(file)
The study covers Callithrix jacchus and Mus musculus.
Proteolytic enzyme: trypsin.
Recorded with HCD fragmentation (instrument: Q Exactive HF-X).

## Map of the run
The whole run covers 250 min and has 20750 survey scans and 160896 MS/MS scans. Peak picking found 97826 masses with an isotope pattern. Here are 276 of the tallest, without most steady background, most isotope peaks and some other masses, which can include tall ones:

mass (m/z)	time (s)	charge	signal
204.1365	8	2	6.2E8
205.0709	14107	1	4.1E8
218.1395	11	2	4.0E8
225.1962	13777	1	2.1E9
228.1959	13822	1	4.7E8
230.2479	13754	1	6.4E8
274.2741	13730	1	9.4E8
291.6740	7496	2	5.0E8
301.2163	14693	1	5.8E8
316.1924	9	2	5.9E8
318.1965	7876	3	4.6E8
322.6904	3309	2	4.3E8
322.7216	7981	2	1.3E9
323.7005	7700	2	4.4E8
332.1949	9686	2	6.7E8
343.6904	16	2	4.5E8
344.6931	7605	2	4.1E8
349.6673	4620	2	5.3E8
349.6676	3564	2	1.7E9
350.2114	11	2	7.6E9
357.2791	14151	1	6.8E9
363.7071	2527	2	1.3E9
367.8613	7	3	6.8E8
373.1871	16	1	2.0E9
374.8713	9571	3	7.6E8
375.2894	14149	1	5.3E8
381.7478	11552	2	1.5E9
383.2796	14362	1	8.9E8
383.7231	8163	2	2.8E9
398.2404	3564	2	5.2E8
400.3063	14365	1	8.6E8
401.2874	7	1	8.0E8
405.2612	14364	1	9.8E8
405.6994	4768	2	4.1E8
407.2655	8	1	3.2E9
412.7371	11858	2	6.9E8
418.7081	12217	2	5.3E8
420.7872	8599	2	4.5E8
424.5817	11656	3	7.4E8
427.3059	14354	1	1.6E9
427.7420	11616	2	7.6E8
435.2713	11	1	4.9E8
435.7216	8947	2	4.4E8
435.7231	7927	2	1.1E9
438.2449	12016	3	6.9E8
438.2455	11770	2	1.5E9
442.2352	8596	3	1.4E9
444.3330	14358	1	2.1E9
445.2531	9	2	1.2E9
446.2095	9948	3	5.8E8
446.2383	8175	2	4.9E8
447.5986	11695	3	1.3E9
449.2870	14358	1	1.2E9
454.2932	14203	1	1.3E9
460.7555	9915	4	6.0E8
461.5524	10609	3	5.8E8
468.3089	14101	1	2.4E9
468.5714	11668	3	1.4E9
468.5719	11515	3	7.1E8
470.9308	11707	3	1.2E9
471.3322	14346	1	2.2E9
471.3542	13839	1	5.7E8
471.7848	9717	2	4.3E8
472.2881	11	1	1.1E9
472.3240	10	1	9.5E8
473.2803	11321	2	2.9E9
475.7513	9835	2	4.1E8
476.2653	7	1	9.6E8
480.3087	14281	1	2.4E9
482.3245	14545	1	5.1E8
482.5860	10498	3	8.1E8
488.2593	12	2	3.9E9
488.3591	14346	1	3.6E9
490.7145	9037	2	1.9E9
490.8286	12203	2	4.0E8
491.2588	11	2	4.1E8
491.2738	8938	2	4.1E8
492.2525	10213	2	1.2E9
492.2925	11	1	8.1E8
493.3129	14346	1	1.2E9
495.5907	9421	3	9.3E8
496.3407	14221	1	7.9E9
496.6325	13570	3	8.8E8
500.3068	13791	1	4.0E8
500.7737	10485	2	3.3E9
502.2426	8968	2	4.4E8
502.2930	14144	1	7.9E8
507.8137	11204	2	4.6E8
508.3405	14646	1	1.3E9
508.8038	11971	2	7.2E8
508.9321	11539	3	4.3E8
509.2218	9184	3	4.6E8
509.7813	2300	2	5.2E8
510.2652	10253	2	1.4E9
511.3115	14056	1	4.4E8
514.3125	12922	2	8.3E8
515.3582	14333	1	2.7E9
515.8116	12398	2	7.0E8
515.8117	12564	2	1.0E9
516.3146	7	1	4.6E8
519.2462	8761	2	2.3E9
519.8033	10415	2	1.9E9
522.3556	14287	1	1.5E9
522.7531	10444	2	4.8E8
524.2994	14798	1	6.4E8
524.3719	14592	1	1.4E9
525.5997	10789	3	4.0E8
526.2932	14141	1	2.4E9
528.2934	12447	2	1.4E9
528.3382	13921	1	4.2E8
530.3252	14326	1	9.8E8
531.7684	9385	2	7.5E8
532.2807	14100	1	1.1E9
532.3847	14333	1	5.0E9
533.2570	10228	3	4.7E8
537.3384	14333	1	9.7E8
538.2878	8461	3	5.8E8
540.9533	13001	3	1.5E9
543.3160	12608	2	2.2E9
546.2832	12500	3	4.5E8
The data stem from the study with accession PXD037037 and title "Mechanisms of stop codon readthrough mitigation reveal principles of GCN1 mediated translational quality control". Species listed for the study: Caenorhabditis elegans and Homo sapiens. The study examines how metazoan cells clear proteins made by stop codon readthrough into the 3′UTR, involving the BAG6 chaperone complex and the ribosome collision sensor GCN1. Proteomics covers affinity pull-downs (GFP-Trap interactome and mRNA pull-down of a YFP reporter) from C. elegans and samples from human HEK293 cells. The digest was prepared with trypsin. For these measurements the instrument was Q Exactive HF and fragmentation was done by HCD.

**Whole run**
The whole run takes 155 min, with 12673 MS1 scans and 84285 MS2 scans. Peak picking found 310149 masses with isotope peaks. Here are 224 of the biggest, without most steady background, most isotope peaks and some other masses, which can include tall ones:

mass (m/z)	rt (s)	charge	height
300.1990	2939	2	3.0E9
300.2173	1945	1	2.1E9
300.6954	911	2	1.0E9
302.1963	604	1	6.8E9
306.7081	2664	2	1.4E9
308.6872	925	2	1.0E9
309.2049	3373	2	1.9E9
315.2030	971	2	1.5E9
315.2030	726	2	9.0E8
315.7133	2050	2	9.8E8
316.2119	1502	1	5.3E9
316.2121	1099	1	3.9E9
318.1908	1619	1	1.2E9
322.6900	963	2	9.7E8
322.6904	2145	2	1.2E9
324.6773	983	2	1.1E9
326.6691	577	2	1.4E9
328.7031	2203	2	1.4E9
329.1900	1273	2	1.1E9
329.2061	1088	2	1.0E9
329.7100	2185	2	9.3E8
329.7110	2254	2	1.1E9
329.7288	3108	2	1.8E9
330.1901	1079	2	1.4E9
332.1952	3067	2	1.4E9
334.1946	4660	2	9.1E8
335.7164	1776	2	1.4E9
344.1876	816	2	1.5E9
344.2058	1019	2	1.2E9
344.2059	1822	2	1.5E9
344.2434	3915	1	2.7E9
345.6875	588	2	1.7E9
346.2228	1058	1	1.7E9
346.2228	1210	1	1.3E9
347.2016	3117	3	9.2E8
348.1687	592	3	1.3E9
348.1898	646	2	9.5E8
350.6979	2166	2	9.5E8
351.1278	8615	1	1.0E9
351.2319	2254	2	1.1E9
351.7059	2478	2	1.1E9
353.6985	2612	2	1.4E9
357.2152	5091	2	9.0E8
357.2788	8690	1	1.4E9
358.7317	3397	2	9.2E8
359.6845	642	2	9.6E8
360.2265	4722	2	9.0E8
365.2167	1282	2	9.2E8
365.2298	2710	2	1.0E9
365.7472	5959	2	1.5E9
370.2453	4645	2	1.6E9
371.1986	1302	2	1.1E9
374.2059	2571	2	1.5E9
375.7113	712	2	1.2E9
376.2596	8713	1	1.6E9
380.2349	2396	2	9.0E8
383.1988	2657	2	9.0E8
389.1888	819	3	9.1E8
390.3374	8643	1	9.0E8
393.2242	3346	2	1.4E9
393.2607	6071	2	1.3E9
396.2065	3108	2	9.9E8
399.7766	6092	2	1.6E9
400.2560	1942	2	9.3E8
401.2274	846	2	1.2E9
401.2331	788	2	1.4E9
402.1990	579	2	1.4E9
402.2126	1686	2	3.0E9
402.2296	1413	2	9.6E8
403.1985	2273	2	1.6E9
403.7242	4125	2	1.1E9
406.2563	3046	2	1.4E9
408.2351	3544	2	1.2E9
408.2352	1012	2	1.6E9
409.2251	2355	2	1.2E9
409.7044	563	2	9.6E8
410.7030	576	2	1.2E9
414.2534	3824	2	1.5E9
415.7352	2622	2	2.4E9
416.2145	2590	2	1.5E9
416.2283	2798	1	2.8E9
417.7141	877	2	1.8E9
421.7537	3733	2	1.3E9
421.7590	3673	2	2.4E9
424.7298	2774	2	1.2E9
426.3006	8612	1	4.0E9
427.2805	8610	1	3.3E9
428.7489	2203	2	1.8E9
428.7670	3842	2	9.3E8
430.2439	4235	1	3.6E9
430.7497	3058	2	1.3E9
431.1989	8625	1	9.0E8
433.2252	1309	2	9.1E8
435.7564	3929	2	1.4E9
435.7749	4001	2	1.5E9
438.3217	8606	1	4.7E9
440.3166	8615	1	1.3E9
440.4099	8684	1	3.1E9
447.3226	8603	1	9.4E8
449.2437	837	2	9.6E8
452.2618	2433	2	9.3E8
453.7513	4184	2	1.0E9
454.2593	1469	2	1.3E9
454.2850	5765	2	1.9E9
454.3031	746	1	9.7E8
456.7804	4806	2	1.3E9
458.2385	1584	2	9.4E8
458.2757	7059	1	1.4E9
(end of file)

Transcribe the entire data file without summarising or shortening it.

The study covers Callithrix jacchus and Mus musculus.
Proteolytic enzyme: trypsin.
Recorded with HCD fragmentation (instrument: Q Exactive HF-X).

## Map of the run
The whole run covers 250 min and has 20750 survey scans and 160896 MS/MS scans. Peak picking found 97826 masses with an isotope pattern. Here are 276 of the tallest, without most steady background, most isotope peaks and some other masses, which can include tall ones:

mass (m/z)	time (s)	charge	signal
204.1365	8	2	6.2E8
205.0709	14107	1	4.1E8
218.1395	11	2	4.0E8
225.1962	13777	1	2.1E9
228.1959	13822	1	4.7E8
230.2479	13754	1	6.4E8
274.2741	13730	1	9.4E8
291.6740	7496	2	5.0E8
301.2163	14693	1	5.8E8
316.1924	9	2	5.9E8
318.1965	7876	3	4.6E8
322.6904	3309	2	4.3E8
322.7216	7981	2	1.3E9
323.7005	7700	2	4.4E8
332.1949	9686	2	6.7E8
343.6904	16	2	4.5E8
344.6931	7605	2	4.1E8
349.6673	4620	2	5.3E8
349.6676	3564	2	1.7E9
350.2114	11	2	7.6E9
357.2791	14151	1	6.8E9
363.7071	2527	2	1.3E9
367.8613	7	3	6.8E8
373.1871	16	1	2.0E9
374.8713	9571	3	7.6E8
375.2894	14149	1	5.3E8
381.7478	11552	2	1.5E9
383.2796	14362	1	8.9E8
383.7231	8163	2	2.8E9
398.2404	3564	2	5.2E8
400.3063	14365	1	8.6E8
401.2874	7	1	8.0E8
405.2612	14364	1	9.8E8
405.6994	4768	2	4.1E8
407.2655	8	1	3.2E9
412.7371	11858	2	6.9E8
418.7081	12217	2	5.3E8
420.7872	8599	2	4.5E8
424.5817	11656	3	7.4E8
427.3059	14354	1	1.6E9
427.7420	11616	2	7.6E8
435.2713	11	1	4.9E8
435.7216	8947	2	4.4E8
435.7231	7927	2	1.1E9
438.2449	12016	3	6.9E8
438.2455	11770	2	1.5E9
442.2352	8596	3	1.4E9
444.3330	14358	1	2.1E9
445.2531	9	2	1.2E9
446.2095	9948	3	5.8E8
446.2383	8175	2	4.9E8
447.5986	11695	3	1.3E9
449.2870	14358	1	1.2E9
454.2932	14203	1	1.3E9
460.7555	9915	4	6.0E8
461.5524	10609	3	5.8E8
468.3089	14101	1	2.4E9
468.5714	11668	3	1.4E9
468.5719	11515	3	7.1E8
470.9308	11707	3	1.2E9
471.3322	14346	1	2.2E9
471.3542	13839	1	5.7E8
471.7848	9717	2	4.3E8
472.2881	11	1	1.1E9
472.3240	10	1	9.5E8
473.2803	11321	2	2.9E9
475.7513	9835	2	4.1E8
476.2653	7	1	9.6E8
480.3087	14281	1	2.4E9
482.3245	14545	1	5.1E8
482.5860	10498	3	8.1E8
488.2593	12	2	3.9E9
488.3591	14346	1	3.6E9
490.7145	9037	2	1.9E9
490.8286	12203	2	4.0E8
491.2588	11	2	4.1E8
491.2738	8938	2	4.1E8
492.2525	10213	2	1.2E9
492.2925	11	1	8.1E8
493.3129	14346	1	1.2E9
495.5907	9421	3	9.3E8
496.3407	14221	1	7.9E9
496.6325	13570	3	8.8E8
500.3068	13791	1	4.0E8
500.7737	10485	2	3.3E9
502.2426	8968	2	4.4E8
502.2930	14144	1	7.9E8
507.8137	11204	2	4.6E8
508.3405	14646	1	1.3E9
508.8038	11971	2	7.2E8
508.9321	11539	3	4.3E8
509.2218	9184	3	4.6E8
509.7813	2300	2	5.2E8
510.2652	10253	2	1.4E9
511.3115	14056	1	4.4E8
514.3125	12922	2	8.3E8
515.3582	14333	1	2.7E9
515.8116	12398	2	7.0E8
515.8117	12564	2	1.0E9
516.3146	7	1	4.6E8
519.2462	8761	2	2.3E9
519.8033	10415	2	1.9E9
522.3556	14287	1	1.5E9
522.7531	10444	2	4.8E8
524.2994	14798	1	6.4E8
524.3719	14592	1	1.4E9
525.5997	10789	3	4.0E8
526.2932	14141	1	2.4E9
528.2934	12447	2	1.4E9
528.3382	13921	1	4.2E8
530.3252	14326	1	9.8E8
531.7684	9385	2	7.5E8
532.2807	14100	1	1.1E9
532.3847	14333	1	5.0E9
533.2570	10228	3	4.7E8
537.3384	14333	1	9.7E8
538.2878	8461	3	5.8E8
540.9533	13001	3	1.5E9
543.3160	12608	2	2.2E9
546.2832	12500	3	4.5E8
The data stem from the study with accession PXD037037 and title "Mechanisms of stop codon readthrough mitigation reveal principles of GCN1 mediated translational quality control". Species listed for the study: Caenorhabditis elegans and Homo sapiens. The study examines how metazoan cells clear proteins made by stop codon readthrough into the 3′UTR, involving the BAG6 chaperone complex and the ribosome collision sensor GCN1. Proteomics covers affinity pull-downs (GFP-Trap interactome and mRNA pull-down of a YFP reporter) from C. elegans and samples from human HEK293 cells. The digest was prepared with trypsin. For these measurements the instrument was Q Exactive HF and fragmentation was done by HCD.

**Whole run**
The whole run takes 155 min, with 12673 MS1 scans and 84285 MS2 scans. Peak picking found 310149 masses with isotope peaks. Here are 224 of the biggest, without most steady background, most isotope peaks and some other masses, which can include tall ones:

mass (m/z)	rt (s)	charge	height
300.1990	2939	2	3.0E9
300.2173	1945	1	2.1E9
300.6954	911	2	1.0E9
302.1963	604	1	6.8E9
306.7081	2664	2	1.4E9
308.6872	925	2	1.0E9
309.2049	3373	2	1.9E9
315.2030	971	2	1.5E9
315.2030	726	2	9.0E8
315.7133	2050	2	9.8E8
316.2119	1502	1	5.3E9
316.2121	1099	1	3.9E9
318.1908	1619	1	1.2E9
322.6900	963	2	9.7E8
322.6904	2145	2	1.2E9
324.6773	983	2	1.1E9
326.6691	577	2	1.4E9
328.7031	2203	2	1.4E9
329.1900	1273	2	1.1E9
329.2061	1088	2	1.0E9
329.7100	2185	2	9.3E8
329.7110	2254	2	1.1E9
329.7288	3108	2	1.8E9
330.1901	1079	2	1.4E9
332.1952	3067	2	1.4E9
334.1946	4660	2	9.1E8
335.7164	1776	2	1.4E9
344.1876	816	2	1.5E9
344.2058	1019	2	1.2E9
344.2059	1822	2	1.5E9
344.2434	3915	1	2.7E9
345.6875	588	2	1.7E9
346.2228	1058	1	1.7E9
346.2228	1210	1	1.3E9
347.2016	3117	3	9.2E8
348.1687	592	3	1.3E9
348.1898	646	2	9.5E8
350.6979	2166	2	9.5E8
351.1278	8615	1	1.0E9
351.2319	2254	2	1.1E9
351.7059	2478	2	1.1E9
353.6985	2612	2	1.4E9
357.2152	5091	2	9.0E8
357.2788	8690	1	1.4E9
358.7317	3397	2	9.2E8
359.6845	642	2	9.6E8
360.2265	4722	2	9.0E8
365.2167	1282	2	9.2E8
365.2298	2710	2	1.0E9
365.7472	5959	2	1.5E9
370.2453	4645	2	1.6E9
371.1986	1302	2	1.1E9
374.2059	2571	2	1.5E9
375.7113	712	2	1.2E9
376.2596	8713	1	1.6E9
380.2349	2396	2	9.0E8
383.1988	2657	2	9.0E8
389.1888	819	3	9.1E8
390.3374	8643	1	9.0E8
393.2242	3346	2	1.4E9
393.2607	6071	2	1.3E9
396.2065	3108	2	9.9E8
399.7766	6092	2	1.6E9
400.2560	1942	2	9.3E8
401.2274	846	2	1.2E9
401.2331	788	2	1.4E9
402.1990	579	2	1.4E9
402.2126	1686	2	3.0E9
402.2296	1413	2	9.6E8
403.1985	2273	2	1.6E9
403.7242	4125	2	1.1E9
406.2563	3046	2	1.4E9
408.2351	3544	2	1.2E9
408.2352	1012	2	1.6E9
409.2251	2355	2	1.2E9
409.7044	563	2	9.6E8
410.7030	576	2	1.2E9
414.2534	3824	2	1.5E9
415.7352	2622	2	2.4E9
416.2145	2590	2	1.5E9
416.2283	2798	1	2.8E9
417.7141	877	2	1.8E9
421.7537	3733	2	1.3E9
421.7590	3673	2	2.4E9
424.7298	2774	2	1.2E9
426.3006	8612	1	4.0E9
427.2805	8610	1	3.3E9
428.7489	2203	2	1.8E9
428.7670	3842	2	9.3E8
430.2439	4235	1	3.6E9
430.7497	3058	2	1.3E9
431.1989	8625	1	9.0E8
433.2252	1309	2	9.1E8
435.7564	3929	2	1.4E9
435.7749	4001	2	1.5E9
438.3217	8606	1	4.7E9
440.3166	8615	1	1.3E9
440.4099	8684	1	3.1E9
447.3226	8603	1	9.4E8
449.2437	837	2	9.6E8
452.2618	2433	2	9.3E8
453.7513	4184	2	1.0E9
454.2593	1469	2	1.3E9
454.2850	5765	2	1.9E9
454.3031	746	1	9.7E8
456.7804	4806	2	1.3E9
458.2385	1584	2	9.4E8
458.2757	7059	1	1.4E9